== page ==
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One paragraph per each question.
1) It is likely that this week’s material was new and different for you. Take about 20 minutes to simply think about some of the core ontological claims (or, claims having to do with what it means to exist) made by the Buddha. Write a paragraph that describes your state of feeling while thinking about these claims. Do they make you comfortable?  Do not distribute without prior permission 8 Uncomfortable? Are they confusing? Do they feel familiar? Note in a few sentences the process of rearticulating these claims in your own words–is it easy? 
 2) Rephrase, in ONE WORD ONLY, each of the Three Marks as you understand them without using “suffering,” “impermanence,” and “no-self.” Note in a few sentences the process and challenge of capturing complex meaning in a single word and explain why you chose your words used to rephrase.2

The Word of the Buddha
Buddhist Scriptures and Schools

Dharma: texts, practice, and realization

The Buddha is author of no books or treatises. Moreover it is
extremely unlikely that any of his immediate disciples wrote any-
thing of his teachings down. And yet we are told that the Buddha
devoted some forty-five years of his life entirely to teaching
and that by the end of his life he was quite satisfied that he had
succeeded in passing on his teachings carefully and exactly, such
that they would long be of benefit and help to the world.1 This
state of affairs is worth reflecting on, for it reveals something of
the nature of Buddhism.

Buddhism cannot be reduced to a collection of theoretical writ-
ings nor a philosophical system of thought-although both these
form an important part of its tradition. What lies at the heart of
Buddhism, according to its own understanding of the matter, is
dharma. Dharma is not an exclusively Buddhist concept, but
one which is common to Indian philosophical, religious, social,
and political thought in its entirety. According to Indian thought
Dharma is that which is the basis of things, the underlying nature
of things, the way things are; in short, it is the truth about things,
the truth about the world. More than this, Dharma is the way we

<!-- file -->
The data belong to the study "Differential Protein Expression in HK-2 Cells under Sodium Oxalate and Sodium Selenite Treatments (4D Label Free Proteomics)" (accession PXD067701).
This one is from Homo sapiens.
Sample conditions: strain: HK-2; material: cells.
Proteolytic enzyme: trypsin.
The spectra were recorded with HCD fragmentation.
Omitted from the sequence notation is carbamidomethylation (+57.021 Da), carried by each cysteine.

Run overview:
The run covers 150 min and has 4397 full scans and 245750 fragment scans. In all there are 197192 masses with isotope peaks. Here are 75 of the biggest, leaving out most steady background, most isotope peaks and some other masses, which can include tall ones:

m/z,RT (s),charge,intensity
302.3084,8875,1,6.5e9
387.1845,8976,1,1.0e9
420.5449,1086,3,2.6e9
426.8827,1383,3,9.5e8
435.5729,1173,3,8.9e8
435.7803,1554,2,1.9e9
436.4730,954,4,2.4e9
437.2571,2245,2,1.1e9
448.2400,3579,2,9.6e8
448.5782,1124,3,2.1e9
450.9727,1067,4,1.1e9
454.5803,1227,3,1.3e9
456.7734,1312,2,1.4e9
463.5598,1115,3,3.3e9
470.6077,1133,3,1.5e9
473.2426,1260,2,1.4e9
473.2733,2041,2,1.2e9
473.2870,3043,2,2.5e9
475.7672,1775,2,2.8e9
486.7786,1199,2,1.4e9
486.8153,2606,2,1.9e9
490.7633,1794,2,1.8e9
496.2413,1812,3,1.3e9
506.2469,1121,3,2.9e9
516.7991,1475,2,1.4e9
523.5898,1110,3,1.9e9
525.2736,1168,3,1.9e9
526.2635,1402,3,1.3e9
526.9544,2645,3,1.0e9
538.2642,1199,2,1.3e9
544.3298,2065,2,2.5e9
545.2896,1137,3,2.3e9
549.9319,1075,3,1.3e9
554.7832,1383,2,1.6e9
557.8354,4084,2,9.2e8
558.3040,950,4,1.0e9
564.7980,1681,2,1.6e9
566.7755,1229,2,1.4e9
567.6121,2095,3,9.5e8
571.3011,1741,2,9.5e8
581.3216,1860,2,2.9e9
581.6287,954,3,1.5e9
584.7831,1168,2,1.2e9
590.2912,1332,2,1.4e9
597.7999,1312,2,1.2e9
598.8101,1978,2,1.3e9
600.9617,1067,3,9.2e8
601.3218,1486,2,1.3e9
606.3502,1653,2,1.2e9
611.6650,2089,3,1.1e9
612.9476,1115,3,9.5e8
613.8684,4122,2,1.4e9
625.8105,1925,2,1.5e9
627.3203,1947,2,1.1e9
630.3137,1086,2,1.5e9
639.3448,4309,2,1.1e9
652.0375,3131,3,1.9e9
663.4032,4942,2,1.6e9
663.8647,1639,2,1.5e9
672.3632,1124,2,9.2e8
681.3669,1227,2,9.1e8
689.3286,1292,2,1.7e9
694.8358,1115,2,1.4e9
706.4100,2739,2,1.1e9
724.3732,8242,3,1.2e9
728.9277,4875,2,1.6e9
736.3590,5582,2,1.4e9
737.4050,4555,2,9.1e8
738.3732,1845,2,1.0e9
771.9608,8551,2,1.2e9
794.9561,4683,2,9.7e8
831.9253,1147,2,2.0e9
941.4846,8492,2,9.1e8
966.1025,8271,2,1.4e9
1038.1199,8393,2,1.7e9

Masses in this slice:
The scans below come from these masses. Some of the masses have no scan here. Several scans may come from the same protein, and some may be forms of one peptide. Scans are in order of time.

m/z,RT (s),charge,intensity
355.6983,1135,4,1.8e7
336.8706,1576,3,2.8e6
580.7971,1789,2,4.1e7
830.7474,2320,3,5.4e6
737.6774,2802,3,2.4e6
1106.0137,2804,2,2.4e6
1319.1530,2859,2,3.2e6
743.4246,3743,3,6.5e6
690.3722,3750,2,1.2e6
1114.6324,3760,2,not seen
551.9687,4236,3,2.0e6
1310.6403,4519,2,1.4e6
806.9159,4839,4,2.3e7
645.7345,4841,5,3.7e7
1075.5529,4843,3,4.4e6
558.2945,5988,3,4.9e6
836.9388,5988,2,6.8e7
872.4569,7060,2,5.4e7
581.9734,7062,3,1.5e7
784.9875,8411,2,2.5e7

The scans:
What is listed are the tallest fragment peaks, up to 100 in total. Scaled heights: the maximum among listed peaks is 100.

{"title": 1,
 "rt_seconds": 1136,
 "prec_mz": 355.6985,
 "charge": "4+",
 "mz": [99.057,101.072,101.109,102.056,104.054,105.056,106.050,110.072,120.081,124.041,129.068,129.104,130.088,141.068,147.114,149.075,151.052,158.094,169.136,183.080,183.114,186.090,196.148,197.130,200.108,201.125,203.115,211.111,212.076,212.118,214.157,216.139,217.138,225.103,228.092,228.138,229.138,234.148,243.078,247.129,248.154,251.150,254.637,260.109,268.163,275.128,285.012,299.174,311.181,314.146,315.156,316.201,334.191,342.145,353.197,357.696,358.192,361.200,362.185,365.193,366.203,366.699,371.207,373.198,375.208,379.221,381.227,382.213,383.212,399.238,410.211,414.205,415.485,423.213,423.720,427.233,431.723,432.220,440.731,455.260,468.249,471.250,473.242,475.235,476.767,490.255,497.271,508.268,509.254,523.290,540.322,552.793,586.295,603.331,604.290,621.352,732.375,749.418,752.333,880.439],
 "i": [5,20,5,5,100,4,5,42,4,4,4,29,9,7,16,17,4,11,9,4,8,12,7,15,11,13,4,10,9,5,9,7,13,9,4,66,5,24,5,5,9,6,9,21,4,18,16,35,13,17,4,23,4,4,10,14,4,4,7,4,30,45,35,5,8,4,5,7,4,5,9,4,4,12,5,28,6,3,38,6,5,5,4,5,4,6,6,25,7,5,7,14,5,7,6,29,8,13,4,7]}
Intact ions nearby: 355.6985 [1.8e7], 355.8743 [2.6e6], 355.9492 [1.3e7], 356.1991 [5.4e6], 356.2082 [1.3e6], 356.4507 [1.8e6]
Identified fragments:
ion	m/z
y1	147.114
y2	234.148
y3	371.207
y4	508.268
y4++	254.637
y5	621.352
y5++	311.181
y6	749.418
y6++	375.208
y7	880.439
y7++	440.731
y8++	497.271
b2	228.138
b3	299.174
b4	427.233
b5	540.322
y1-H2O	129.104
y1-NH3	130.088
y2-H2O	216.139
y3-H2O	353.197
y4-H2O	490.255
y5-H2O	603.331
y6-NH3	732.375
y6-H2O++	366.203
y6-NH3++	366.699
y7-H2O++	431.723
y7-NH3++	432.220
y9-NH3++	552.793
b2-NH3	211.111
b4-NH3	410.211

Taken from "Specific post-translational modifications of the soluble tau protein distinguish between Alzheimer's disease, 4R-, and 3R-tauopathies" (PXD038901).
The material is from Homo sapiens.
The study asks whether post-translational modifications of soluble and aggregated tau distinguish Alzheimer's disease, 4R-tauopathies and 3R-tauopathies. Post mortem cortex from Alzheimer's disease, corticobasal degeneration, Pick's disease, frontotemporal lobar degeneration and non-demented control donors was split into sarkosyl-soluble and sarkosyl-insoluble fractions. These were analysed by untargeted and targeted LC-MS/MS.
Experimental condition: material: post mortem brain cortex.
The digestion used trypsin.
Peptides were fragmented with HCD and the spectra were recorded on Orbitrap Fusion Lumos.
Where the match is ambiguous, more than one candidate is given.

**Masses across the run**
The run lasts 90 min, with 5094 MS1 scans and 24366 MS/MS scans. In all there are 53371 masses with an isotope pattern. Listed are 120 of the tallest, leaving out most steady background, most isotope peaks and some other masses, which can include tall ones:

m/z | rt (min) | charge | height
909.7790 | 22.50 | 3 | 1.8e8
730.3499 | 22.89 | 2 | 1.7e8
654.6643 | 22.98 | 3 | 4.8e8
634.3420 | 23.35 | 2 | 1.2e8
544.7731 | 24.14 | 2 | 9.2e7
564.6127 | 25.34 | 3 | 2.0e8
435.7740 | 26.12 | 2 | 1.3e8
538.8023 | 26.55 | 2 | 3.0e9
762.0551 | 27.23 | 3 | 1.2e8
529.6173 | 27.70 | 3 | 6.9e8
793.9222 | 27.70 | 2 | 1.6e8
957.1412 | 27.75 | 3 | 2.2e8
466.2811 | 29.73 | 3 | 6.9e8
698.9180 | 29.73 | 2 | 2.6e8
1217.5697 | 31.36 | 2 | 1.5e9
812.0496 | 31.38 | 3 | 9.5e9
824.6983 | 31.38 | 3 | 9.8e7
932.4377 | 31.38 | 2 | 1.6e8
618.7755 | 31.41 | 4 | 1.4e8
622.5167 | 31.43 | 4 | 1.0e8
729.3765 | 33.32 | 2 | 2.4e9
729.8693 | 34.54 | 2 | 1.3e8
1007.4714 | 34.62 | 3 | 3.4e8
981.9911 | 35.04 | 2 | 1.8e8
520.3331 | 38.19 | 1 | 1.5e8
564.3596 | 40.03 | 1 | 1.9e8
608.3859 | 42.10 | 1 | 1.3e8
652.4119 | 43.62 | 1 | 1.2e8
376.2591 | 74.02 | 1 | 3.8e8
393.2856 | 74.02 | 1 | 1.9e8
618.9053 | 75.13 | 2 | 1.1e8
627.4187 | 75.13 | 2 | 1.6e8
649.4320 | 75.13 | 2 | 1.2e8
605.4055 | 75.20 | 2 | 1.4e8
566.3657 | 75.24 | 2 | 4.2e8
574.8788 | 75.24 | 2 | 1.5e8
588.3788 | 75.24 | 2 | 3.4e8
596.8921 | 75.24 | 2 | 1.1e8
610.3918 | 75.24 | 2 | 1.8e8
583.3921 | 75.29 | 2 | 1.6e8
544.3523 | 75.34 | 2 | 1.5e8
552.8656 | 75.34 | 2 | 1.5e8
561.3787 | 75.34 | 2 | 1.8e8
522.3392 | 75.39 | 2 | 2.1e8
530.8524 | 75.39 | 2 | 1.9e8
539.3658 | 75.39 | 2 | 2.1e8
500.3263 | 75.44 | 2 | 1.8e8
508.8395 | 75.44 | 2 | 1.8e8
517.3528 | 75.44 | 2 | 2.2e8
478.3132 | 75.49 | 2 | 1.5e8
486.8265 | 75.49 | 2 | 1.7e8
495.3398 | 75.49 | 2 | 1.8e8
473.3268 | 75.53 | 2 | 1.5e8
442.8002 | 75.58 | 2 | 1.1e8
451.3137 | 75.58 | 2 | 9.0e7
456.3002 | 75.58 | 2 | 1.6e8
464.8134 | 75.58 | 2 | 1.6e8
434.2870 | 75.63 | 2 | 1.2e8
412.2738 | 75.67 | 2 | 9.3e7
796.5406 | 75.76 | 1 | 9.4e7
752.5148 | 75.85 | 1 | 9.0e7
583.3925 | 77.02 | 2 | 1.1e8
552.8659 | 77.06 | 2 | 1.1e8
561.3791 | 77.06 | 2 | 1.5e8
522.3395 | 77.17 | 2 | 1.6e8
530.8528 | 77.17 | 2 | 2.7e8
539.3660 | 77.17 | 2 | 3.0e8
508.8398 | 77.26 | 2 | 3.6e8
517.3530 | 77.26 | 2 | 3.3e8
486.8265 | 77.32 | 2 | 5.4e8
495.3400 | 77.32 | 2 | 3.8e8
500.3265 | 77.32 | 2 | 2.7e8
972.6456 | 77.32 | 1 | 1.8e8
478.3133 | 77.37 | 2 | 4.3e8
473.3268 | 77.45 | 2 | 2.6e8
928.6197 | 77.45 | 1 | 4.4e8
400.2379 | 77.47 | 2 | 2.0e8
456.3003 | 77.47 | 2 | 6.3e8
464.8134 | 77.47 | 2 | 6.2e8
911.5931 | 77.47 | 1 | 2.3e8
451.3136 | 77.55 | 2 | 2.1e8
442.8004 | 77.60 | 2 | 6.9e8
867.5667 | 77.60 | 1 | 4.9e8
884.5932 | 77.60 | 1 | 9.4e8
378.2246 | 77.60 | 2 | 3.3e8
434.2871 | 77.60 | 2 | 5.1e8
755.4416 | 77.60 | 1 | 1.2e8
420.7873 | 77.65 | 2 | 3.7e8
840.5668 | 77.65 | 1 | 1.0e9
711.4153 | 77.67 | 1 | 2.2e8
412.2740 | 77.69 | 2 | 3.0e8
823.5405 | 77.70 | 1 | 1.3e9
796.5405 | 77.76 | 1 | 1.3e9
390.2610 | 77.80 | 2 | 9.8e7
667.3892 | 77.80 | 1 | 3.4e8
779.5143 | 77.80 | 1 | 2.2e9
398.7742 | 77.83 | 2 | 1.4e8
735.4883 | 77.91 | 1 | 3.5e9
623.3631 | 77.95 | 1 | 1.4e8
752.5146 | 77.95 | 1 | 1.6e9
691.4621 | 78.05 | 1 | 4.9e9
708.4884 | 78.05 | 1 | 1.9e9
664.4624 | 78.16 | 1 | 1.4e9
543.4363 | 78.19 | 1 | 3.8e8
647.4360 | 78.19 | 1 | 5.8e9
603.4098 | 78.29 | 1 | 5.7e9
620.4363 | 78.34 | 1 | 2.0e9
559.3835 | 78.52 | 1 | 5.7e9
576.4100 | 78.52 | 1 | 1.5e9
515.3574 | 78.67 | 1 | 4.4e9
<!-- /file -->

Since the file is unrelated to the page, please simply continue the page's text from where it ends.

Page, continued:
should act, for if we are to avoid bringing harm to both ourselves
and others we should strive to act in a way that is true to the way
things are, that accords with the underlying truth ()f things. Ulti-
mately the only true way to act is in conformity with Dharma.

The notion of Dharma in Indian thought thus has both a
descriptive and a prescriptive aspect: it is the way things are and
the way to act. The various schools of Indian religious and philo-
sophical thought and practice all offer slightly different visions

36 The Word of Buddha: Scriptures and Schools

( darsana) of Dharma-different visions of the way things are and
the way to act. Of course, when we examine the teachings of the
various schools, we find that there is often substantial common
ground and much borrowing from each other. Yet the.Buddha’s
vision and understanding of Dharma must be reckoned to have
had a profound influence on Indian culture and, to an extent unpar-
alleled by other visions of Dharma, on cultures beyond India.

The Buddha regarded the Dharma he had found as ‘profound,
hard to see, hard to understand, peaceful, sublime, beyond the
sphere of mere reasoning, subtle, to be experienced by the wise’.
Thus knowledge of Dharma is not something that is acquired
simply by being told the necessary information or by reading
the appropriate texts. Knowledge of Dharma is not a matter of
scholarly and ~ntellectual study. This does mean that such study
may not have a part to play, yet it can never be the whole story.
In fact according to an ancient and authoritative view of the
matter knowledge of Dharma comes about as a result of the
interplay between th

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